3. Loving the comments here as much as the post! Have you seen the film of this, Bloglily? It is wonderful, with Daniel Day Lewis as Tomas and Juliette Binoche as… as….(memory blank) ummmm, the woman he marries. But I am ashamed to say I have never read Kundera although I would very much like to. I love European literature because it ditches conventional morality in preference for an exploration of human potential and philosophical thought. I really like all that quirky eccentricity – and there’s a deep debate with ethics, as opposed to morality, that I also find extremely intriguing. Anyway, note to self: must get to pick up a Kundera novel this year.

  4. I also loved the book and the film – I though the latter really did justice to the book, and I very seldom say that. Daniel Day-Lewis was superb as Tomas, and the ending (which I won’t spoil for you) was very beautifully handled.

  5. Charlotte, that’s so good to hear. I love D-D-Lewis. (I mean, I like him). And I am glad the ending works in the film.

    U-Dad — What a wonderful first date that must have been.

    Litlove, the film is high on my list of things to watch — but without children, I think.

    Dear David, There’s nothing like living life as a dare to literature — if Tomas could get away with it, well, why not you?

  6. Like Litlove, I really liked this film, too. Lena Olin is also in it, and the performances are really good. It’s a really interesting adaptation–the novel is so nonlinear I had no idea what a screenwriter would do with it–but it’s pretty great. The scenes of the Prague Spring invasion are amazing…

  7. Because my wife is an opera singer and one of our daughters is named Mimi I should point out that in opera, women who take lots of lovers get tuberculosis and die, tragically, singing a high c despite the consumption.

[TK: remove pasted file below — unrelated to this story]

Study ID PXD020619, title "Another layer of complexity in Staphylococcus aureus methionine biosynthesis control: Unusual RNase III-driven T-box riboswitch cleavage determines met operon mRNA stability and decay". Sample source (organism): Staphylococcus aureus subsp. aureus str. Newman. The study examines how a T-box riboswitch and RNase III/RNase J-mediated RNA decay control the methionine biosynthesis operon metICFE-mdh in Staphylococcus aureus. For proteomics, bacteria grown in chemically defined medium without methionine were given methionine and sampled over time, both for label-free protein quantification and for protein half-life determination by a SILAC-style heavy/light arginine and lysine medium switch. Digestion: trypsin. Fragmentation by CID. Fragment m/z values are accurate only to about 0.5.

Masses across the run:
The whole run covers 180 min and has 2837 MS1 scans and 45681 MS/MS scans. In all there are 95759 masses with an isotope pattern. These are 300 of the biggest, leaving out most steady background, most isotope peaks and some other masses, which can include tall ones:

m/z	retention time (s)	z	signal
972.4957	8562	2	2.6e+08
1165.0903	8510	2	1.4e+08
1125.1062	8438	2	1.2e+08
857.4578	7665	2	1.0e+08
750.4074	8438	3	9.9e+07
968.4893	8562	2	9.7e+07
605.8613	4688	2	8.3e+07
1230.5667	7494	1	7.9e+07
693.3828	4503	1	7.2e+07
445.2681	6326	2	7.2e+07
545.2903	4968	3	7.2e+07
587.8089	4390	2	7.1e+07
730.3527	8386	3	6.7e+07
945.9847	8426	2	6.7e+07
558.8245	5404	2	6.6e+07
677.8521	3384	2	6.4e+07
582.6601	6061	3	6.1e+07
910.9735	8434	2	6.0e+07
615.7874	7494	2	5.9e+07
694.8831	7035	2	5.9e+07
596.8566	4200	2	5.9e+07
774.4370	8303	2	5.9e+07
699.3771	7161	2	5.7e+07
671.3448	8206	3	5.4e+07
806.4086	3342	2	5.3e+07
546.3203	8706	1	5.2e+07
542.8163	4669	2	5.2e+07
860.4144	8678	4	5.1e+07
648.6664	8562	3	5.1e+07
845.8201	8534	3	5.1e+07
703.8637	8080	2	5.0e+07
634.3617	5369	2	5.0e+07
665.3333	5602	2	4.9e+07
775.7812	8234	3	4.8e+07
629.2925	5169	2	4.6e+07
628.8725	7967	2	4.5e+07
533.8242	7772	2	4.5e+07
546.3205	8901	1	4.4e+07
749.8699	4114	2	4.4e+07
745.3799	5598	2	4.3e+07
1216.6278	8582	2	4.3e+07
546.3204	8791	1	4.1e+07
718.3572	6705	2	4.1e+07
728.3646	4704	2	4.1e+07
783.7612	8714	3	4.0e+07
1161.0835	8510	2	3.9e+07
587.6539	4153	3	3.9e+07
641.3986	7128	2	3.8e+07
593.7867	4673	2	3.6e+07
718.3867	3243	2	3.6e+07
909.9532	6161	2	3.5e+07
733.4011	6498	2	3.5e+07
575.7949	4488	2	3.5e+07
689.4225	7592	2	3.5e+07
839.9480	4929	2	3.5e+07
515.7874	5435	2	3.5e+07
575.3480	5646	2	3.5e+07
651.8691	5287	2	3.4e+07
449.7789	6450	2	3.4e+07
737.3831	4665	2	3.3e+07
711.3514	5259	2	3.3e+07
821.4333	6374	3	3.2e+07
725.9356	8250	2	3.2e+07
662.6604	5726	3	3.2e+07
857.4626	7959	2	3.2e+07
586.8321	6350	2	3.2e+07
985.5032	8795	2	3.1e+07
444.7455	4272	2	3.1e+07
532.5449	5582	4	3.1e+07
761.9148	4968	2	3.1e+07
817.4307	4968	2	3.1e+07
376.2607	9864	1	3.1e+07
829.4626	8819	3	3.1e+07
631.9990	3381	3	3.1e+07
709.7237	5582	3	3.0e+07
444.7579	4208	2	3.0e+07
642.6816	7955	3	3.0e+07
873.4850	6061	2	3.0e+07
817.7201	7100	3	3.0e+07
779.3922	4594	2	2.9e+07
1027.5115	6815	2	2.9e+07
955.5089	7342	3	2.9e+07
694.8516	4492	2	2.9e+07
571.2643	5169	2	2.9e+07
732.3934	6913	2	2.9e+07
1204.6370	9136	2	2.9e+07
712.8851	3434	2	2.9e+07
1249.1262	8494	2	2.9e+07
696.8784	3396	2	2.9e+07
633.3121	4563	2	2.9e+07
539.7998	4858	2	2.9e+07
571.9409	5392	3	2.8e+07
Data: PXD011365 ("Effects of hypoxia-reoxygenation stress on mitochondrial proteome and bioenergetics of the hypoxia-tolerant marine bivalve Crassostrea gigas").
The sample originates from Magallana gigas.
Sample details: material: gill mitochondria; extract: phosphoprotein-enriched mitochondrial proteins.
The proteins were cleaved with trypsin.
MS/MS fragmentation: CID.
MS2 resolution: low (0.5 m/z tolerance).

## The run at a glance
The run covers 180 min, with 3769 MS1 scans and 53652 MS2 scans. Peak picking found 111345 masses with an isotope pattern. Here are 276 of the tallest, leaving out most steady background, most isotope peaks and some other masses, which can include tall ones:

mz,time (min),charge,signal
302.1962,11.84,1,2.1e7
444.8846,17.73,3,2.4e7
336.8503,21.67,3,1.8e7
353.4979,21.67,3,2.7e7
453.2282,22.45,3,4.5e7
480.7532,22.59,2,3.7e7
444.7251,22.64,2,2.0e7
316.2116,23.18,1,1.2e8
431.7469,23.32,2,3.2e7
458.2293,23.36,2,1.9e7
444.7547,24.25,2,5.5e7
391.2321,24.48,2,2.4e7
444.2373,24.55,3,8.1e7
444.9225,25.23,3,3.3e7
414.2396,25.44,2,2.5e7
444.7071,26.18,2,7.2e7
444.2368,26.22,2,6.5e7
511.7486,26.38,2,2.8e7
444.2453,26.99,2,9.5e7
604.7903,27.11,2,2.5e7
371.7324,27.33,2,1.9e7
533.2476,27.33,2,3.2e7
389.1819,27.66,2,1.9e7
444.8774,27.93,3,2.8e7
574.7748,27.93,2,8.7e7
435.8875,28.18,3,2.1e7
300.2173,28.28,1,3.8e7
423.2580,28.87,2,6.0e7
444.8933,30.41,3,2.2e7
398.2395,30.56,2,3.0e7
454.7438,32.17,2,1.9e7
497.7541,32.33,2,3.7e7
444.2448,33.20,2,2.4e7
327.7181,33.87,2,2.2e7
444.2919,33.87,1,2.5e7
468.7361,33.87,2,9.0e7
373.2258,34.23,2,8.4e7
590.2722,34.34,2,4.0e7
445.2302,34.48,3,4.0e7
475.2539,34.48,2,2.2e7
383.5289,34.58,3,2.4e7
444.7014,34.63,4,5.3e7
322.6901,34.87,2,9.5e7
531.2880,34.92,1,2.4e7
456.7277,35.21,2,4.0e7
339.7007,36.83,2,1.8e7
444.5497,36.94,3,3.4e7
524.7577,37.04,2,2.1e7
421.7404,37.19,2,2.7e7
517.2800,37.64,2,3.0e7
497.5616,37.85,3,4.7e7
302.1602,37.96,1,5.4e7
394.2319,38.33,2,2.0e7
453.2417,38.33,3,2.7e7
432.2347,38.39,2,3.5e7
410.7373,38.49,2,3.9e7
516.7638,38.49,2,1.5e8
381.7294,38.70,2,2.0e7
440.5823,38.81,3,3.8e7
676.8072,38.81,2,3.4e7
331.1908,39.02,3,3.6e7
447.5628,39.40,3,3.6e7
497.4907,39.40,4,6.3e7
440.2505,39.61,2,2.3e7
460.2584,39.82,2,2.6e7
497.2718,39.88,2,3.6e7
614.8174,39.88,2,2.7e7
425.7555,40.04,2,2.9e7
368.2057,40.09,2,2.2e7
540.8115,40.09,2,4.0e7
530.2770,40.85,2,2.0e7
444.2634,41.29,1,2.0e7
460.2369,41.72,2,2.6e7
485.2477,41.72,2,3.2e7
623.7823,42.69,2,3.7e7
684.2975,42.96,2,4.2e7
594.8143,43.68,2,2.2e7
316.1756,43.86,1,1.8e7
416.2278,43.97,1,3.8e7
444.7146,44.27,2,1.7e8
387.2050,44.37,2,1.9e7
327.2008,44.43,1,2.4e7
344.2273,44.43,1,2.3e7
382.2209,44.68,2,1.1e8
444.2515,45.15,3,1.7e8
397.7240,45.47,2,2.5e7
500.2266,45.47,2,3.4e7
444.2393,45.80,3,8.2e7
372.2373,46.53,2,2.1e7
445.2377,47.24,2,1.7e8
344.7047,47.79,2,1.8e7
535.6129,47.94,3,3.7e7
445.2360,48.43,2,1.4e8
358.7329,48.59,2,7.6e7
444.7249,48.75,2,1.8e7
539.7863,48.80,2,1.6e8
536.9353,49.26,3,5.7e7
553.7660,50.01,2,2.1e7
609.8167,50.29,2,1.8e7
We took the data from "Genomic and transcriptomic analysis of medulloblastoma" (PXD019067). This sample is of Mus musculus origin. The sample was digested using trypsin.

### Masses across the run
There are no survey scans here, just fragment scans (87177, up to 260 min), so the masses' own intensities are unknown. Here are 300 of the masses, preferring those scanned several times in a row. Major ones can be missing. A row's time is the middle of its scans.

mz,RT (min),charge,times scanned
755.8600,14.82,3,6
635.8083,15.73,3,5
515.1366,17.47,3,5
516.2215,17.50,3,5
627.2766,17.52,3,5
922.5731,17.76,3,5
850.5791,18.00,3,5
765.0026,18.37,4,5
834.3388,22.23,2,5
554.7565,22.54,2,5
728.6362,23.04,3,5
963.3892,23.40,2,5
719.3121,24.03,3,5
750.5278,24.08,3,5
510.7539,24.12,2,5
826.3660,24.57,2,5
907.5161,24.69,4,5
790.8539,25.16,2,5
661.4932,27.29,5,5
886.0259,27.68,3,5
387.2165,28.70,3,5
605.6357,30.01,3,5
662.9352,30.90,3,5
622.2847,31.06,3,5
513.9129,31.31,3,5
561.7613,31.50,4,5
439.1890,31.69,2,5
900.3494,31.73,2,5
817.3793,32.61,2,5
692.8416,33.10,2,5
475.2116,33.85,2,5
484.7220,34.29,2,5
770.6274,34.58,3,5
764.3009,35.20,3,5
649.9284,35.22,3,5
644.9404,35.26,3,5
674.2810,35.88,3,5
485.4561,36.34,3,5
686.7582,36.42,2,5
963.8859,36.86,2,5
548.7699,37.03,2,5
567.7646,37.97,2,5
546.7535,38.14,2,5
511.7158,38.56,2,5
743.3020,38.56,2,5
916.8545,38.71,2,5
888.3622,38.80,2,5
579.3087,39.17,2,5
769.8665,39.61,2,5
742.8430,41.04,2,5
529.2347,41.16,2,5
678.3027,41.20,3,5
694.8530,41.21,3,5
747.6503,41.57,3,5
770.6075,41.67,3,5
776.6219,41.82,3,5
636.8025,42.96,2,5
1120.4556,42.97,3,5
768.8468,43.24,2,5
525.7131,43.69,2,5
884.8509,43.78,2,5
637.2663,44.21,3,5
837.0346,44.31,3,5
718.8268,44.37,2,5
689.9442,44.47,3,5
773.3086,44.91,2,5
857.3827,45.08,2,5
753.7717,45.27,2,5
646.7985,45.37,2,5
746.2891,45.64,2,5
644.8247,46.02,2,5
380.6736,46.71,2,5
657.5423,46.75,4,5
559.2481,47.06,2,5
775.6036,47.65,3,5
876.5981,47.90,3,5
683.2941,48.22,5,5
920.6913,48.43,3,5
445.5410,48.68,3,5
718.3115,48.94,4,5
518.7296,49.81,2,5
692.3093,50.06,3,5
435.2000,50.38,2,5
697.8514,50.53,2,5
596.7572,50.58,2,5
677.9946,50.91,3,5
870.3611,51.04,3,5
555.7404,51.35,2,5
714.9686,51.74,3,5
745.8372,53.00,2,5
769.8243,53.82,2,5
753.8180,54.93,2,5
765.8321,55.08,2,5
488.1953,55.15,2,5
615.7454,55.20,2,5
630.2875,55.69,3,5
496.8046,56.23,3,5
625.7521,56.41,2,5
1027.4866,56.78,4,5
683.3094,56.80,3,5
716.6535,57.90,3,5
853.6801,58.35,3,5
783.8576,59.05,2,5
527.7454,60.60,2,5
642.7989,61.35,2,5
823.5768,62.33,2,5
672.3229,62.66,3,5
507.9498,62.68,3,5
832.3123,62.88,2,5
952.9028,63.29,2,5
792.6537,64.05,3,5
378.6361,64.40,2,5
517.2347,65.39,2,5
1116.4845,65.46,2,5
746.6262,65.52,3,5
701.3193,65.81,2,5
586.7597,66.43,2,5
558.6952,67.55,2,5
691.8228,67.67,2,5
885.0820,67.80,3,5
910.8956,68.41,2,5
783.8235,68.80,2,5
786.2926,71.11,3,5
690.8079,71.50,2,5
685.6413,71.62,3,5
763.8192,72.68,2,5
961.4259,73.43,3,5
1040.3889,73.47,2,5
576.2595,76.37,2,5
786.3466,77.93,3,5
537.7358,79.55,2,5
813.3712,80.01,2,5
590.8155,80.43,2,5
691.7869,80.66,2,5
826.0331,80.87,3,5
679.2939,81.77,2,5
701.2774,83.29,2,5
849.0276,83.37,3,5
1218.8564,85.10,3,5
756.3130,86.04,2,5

8. What a lovely post–how do you make such bad behavior sound so appealing? But then you’re talking about Milan Kundera, so there you go. I was just thinking about him and how I devoured his books in the 90s, but then have not picked any up since then and wondered who was reading him these days. Now I know. And this makes me want to pick up something to read again–and Mary Wesley for comparison (another author I devoured)!

  9. I have to add a plug here for Kundera’s collection of essays, The Curtain…with special pleading for Die Weltliterature… this is an essay, touching on translation and much much more, that should be required reading for anyone who cares about literature in the context of world culture.

  10. Oh Gentle Reader! Lena Olin. I’ll bet she’s the one wearing the hat. How great is my weekend going to be when ths arrives from netflix?

    Dear Ben, I adore you. Thank you for expanding my list.

    Danielle, Exactly — it is Kundera who makes bad behavior work. Given that I have had a typical American upbringing I think I probably couldn’t myself pull off this sort of story. Mary Wesley is, in fact, the first writer I’ve read who really does go to a different place in matters of the heart, telling those wonderful stories about women who take things into their own hands and make things work for them, even if their choices are terribly unconventional. Have you read Patrick Marnham’s biography of her? It’s called Wild Mary and I really liked it.

    Jacob, The Curtain sounds quite good. I’m going to check the library.

    Thank you Cam. I will be interested to hear your reaction!

  11. I haven’t read this novel since I was 20, and what struck me most was how much “voiding” and “evacuation” was going on. But that probably indicates more about me than the novel…

  12. Hmm. I don’t know what early parenting is like for you, Marie, but for me, those two words pretty much summed up my main preoccupations. Well, sleep was big in there too!